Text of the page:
Musical Society will present Handel's "Messiah" at
8 p.m. in Hill And. Tomorrow, events take a turn
for the political. The Inmate Project presents a
documentary film on mental institutions in the
Union's Anderson Room at 7:30 p.m. . . . at 7
p.m., the Ann Arbor Emergency Committee for
a Nationalization Against Racism will meet on
the fourth floor of the Union in the lounge area ...
and John Marks, co-author of CIA and the Cult
of Intelligence, will join Winslow Pack and Mar-
garet Van Houten, both members of the organizing
committee for the Fifth Estate, to speak on
"Technofascism and the Intelligence Community",
in Rackham Aud. at 8 p.m.
Dumb bunny
One playboy has gotten into a whole mess of
trouble - and he's the biggest playboy of them
all, Hugh Hefner. The publisher of Playboy Maga-
zine is a prime target of a federal narcotics in-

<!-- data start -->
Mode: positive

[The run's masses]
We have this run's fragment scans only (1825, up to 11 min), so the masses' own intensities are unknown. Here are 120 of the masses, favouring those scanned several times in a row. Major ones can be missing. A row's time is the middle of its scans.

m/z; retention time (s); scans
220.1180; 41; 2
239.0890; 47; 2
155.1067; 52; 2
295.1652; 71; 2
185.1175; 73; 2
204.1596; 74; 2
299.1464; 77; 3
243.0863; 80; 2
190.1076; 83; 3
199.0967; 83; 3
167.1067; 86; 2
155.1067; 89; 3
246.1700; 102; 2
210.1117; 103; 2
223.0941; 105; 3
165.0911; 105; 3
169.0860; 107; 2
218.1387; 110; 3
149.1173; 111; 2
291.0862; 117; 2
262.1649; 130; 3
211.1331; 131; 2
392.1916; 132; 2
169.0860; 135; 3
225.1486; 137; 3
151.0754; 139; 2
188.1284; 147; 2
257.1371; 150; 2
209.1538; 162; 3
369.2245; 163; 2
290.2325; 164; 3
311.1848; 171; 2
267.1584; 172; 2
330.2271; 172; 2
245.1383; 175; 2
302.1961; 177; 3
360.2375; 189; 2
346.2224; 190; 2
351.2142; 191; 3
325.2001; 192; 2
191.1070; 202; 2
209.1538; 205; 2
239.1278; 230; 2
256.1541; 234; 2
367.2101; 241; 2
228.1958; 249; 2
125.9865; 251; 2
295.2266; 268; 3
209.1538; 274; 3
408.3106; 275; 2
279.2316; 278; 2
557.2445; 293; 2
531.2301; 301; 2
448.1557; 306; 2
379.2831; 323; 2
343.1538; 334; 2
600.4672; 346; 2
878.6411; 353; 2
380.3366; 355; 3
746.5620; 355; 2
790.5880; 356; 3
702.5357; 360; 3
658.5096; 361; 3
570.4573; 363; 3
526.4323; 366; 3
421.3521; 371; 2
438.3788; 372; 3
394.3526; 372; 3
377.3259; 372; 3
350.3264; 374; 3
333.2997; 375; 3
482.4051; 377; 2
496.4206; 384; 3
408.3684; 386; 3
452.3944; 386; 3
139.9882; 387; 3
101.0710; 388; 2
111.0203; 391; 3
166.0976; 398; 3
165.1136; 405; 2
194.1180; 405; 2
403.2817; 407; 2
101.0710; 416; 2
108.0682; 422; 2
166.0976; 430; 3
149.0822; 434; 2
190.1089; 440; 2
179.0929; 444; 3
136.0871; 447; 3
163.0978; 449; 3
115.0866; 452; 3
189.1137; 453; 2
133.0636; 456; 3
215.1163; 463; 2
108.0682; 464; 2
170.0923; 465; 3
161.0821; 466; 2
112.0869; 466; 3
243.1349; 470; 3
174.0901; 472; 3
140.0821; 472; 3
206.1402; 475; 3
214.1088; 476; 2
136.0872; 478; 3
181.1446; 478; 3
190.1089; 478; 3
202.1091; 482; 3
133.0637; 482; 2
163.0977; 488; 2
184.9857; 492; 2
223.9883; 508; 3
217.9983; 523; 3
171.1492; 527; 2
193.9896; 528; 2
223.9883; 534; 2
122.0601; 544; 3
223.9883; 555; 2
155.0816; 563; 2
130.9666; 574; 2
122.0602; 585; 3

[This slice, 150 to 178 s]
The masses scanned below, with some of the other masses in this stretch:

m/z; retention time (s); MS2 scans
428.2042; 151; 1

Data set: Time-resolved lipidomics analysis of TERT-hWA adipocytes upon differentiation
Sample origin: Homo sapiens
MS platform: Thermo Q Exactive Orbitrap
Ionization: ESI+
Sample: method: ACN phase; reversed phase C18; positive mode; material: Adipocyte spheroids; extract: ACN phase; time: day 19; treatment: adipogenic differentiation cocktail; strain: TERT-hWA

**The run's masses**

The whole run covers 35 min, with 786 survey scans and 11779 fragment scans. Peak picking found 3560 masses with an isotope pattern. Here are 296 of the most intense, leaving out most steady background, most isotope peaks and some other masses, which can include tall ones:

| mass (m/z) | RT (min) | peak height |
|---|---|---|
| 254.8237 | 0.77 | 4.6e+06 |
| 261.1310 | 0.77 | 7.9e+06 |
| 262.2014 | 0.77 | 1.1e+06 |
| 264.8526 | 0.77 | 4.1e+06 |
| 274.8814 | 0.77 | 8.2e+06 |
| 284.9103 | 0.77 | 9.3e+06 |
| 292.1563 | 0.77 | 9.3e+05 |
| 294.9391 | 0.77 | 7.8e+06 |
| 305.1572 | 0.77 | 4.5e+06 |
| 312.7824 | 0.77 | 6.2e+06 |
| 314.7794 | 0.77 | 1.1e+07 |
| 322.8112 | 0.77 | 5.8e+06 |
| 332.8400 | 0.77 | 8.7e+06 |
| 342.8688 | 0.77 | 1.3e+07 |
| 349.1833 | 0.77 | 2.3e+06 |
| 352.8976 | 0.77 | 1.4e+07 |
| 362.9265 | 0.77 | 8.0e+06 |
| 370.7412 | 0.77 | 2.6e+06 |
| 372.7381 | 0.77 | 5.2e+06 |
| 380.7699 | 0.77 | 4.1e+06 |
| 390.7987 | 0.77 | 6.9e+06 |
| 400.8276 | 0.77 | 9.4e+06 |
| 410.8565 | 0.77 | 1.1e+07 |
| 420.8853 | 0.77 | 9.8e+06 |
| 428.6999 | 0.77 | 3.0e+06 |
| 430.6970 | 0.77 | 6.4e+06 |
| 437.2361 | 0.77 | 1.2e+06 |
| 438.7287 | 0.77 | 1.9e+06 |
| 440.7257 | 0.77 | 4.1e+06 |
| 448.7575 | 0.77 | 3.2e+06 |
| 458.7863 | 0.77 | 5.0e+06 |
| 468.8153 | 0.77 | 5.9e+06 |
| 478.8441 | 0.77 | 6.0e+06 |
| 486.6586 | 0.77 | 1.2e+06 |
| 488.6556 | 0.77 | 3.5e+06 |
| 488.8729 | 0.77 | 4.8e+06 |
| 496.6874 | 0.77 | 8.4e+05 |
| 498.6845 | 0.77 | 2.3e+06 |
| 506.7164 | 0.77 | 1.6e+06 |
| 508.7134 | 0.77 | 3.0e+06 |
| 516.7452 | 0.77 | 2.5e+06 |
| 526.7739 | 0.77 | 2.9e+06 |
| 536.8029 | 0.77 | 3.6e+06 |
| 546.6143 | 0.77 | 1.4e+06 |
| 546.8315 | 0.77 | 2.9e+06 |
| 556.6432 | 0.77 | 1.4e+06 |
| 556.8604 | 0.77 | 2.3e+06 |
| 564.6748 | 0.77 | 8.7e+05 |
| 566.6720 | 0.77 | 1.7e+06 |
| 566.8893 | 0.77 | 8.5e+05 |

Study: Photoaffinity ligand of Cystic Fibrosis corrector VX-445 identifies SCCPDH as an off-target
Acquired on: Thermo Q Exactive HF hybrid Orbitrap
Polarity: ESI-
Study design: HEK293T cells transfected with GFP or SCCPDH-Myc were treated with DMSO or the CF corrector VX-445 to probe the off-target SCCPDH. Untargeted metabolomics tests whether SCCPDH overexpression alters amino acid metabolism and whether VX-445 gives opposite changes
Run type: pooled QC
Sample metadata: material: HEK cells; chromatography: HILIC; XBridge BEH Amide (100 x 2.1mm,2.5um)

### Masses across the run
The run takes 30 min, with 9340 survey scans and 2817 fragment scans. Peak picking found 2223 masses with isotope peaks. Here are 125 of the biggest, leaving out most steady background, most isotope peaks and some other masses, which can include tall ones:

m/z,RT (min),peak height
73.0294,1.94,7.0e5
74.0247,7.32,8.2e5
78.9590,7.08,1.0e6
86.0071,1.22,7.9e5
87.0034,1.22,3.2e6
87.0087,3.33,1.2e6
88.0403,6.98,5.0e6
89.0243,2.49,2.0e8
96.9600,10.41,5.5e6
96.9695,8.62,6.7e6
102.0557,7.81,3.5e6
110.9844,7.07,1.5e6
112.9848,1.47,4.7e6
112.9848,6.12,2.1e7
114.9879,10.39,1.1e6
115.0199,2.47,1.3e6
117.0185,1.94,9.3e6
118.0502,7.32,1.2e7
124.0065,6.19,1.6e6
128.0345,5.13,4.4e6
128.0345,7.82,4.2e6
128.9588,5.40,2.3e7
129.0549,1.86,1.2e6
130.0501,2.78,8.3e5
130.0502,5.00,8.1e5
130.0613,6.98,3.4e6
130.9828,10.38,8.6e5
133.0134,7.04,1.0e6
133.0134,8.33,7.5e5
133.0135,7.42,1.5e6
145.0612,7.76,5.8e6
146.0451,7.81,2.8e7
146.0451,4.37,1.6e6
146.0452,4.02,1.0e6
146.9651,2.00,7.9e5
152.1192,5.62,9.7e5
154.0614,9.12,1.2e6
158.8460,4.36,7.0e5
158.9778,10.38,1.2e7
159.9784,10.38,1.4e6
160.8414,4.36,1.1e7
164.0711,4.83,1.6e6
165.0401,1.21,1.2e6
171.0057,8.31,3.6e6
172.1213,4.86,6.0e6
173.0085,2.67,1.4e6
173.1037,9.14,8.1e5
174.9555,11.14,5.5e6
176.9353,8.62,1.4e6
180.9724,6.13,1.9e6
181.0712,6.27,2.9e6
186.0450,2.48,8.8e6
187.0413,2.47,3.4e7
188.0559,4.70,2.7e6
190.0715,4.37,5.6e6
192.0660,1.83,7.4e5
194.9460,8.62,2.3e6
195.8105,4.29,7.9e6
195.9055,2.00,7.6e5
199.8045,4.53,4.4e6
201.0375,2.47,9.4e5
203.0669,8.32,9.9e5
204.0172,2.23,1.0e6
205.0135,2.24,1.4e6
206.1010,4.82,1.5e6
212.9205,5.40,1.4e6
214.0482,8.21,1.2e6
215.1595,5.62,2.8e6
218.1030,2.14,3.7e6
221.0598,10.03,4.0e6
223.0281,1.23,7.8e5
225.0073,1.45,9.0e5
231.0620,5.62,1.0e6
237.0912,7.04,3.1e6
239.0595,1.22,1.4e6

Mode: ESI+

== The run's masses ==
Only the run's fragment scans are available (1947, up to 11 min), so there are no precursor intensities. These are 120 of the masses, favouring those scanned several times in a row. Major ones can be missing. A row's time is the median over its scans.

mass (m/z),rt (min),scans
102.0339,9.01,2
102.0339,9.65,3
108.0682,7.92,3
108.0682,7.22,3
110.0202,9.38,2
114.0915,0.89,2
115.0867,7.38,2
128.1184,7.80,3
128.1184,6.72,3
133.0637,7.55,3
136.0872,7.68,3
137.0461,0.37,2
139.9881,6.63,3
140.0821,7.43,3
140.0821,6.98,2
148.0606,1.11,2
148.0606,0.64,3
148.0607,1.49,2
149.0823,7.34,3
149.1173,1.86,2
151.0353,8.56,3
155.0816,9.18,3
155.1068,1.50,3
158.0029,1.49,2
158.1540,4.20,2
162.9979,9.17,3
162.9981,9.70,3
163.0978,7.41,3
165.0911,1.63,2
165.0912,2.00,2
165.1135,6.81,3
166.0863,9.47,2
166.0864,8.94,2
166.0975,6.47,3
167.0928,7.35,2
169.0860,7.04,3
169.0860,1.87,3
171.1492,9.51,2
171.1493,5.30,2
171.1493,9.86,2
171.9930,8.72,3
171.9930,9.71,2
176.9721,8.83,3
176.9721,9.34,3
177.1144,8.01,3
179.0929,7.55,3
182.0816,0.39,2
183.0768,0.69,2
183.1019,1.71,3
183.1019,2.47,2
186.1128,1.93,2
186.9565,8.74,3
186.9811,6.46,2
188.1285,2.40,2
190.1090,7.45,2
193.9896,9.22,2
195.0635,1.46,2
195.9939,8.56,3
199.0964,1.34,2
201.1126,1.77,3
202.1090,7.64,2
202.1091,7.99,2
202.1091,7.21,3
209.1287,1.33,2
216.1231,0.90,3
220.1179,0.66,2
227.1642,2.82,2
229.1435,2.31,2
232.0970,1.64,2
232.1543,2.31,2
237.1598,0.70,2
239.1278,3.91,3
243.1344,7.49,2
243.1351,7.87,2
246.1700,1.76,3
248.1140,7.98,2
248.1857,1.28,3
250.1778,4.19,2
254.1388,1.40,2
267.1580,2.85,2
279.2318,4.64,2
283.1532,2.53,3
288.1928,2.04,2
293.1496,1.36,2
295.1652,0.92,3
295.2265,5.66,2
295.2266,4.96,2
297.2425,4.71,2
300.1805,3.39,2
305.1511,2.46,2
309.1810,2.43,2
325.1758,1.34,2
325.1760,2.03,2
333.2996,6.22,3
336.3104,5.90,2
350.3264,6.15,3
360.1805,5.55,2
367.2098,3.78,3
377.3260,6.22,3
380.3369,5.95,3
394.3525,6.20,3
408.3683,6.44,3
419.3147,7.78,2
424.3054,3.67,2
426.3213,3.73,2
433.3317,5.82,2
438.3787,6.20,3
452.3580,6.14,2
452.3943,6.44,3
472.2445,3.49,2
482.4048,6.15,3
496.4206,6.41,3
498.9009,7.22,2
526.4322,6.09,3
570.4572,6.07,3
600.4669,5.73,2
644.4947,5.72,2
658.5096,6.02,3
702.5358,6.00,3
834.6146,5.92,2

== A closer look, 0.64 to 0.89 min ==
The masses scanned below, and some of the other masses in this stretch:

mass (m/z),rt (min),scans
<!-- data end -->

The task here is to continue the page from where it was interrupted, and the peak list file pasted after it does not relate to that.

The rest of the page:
vestigation, the Chicago Tribune said in its Sun-
day editions. "The year-long investigations centers
on suspected illicit activities inside Hefner's Play-
boy mansions in Chicago and Beverly Hills, Caif.,
plus an apparent attempt by Hefner himself to
cover up these activities from federal scrutin,"
the Tribune said. Cocaine, barbiturates and mari-
juana were allegedly distributed to preferred
guests at the Hefner's $200 million empire of clubs
and hotels. Lee Gottlieb, Playboy PR director,
said Hefner was "not familiar" with the probe,
and "has nothing to say." At least not yet.
Pie in the eye
The Navy is no fun - and perhaps nothing re-
affirmed that so much as the Friday conviction
of a Seabee who threw a chocolate cream pie at
his commanding officer a la. M*A*S*H*. "This
is not justice," said Leon Louie, who was slapped
with a $400 fine, restricted to the base for two
months and demoted from seaman to seaman F-1,,
the lowest rank, for his moment of whimsey. The
incident occurred Sept. 27 when the Fresno, Calif.,

sailor stepped out of ranks at morning formation
and hit Lt. Timothy Curtin with the pie while
fellow officers filmed the event. Louie and ac-
complices testified that the move was a reaction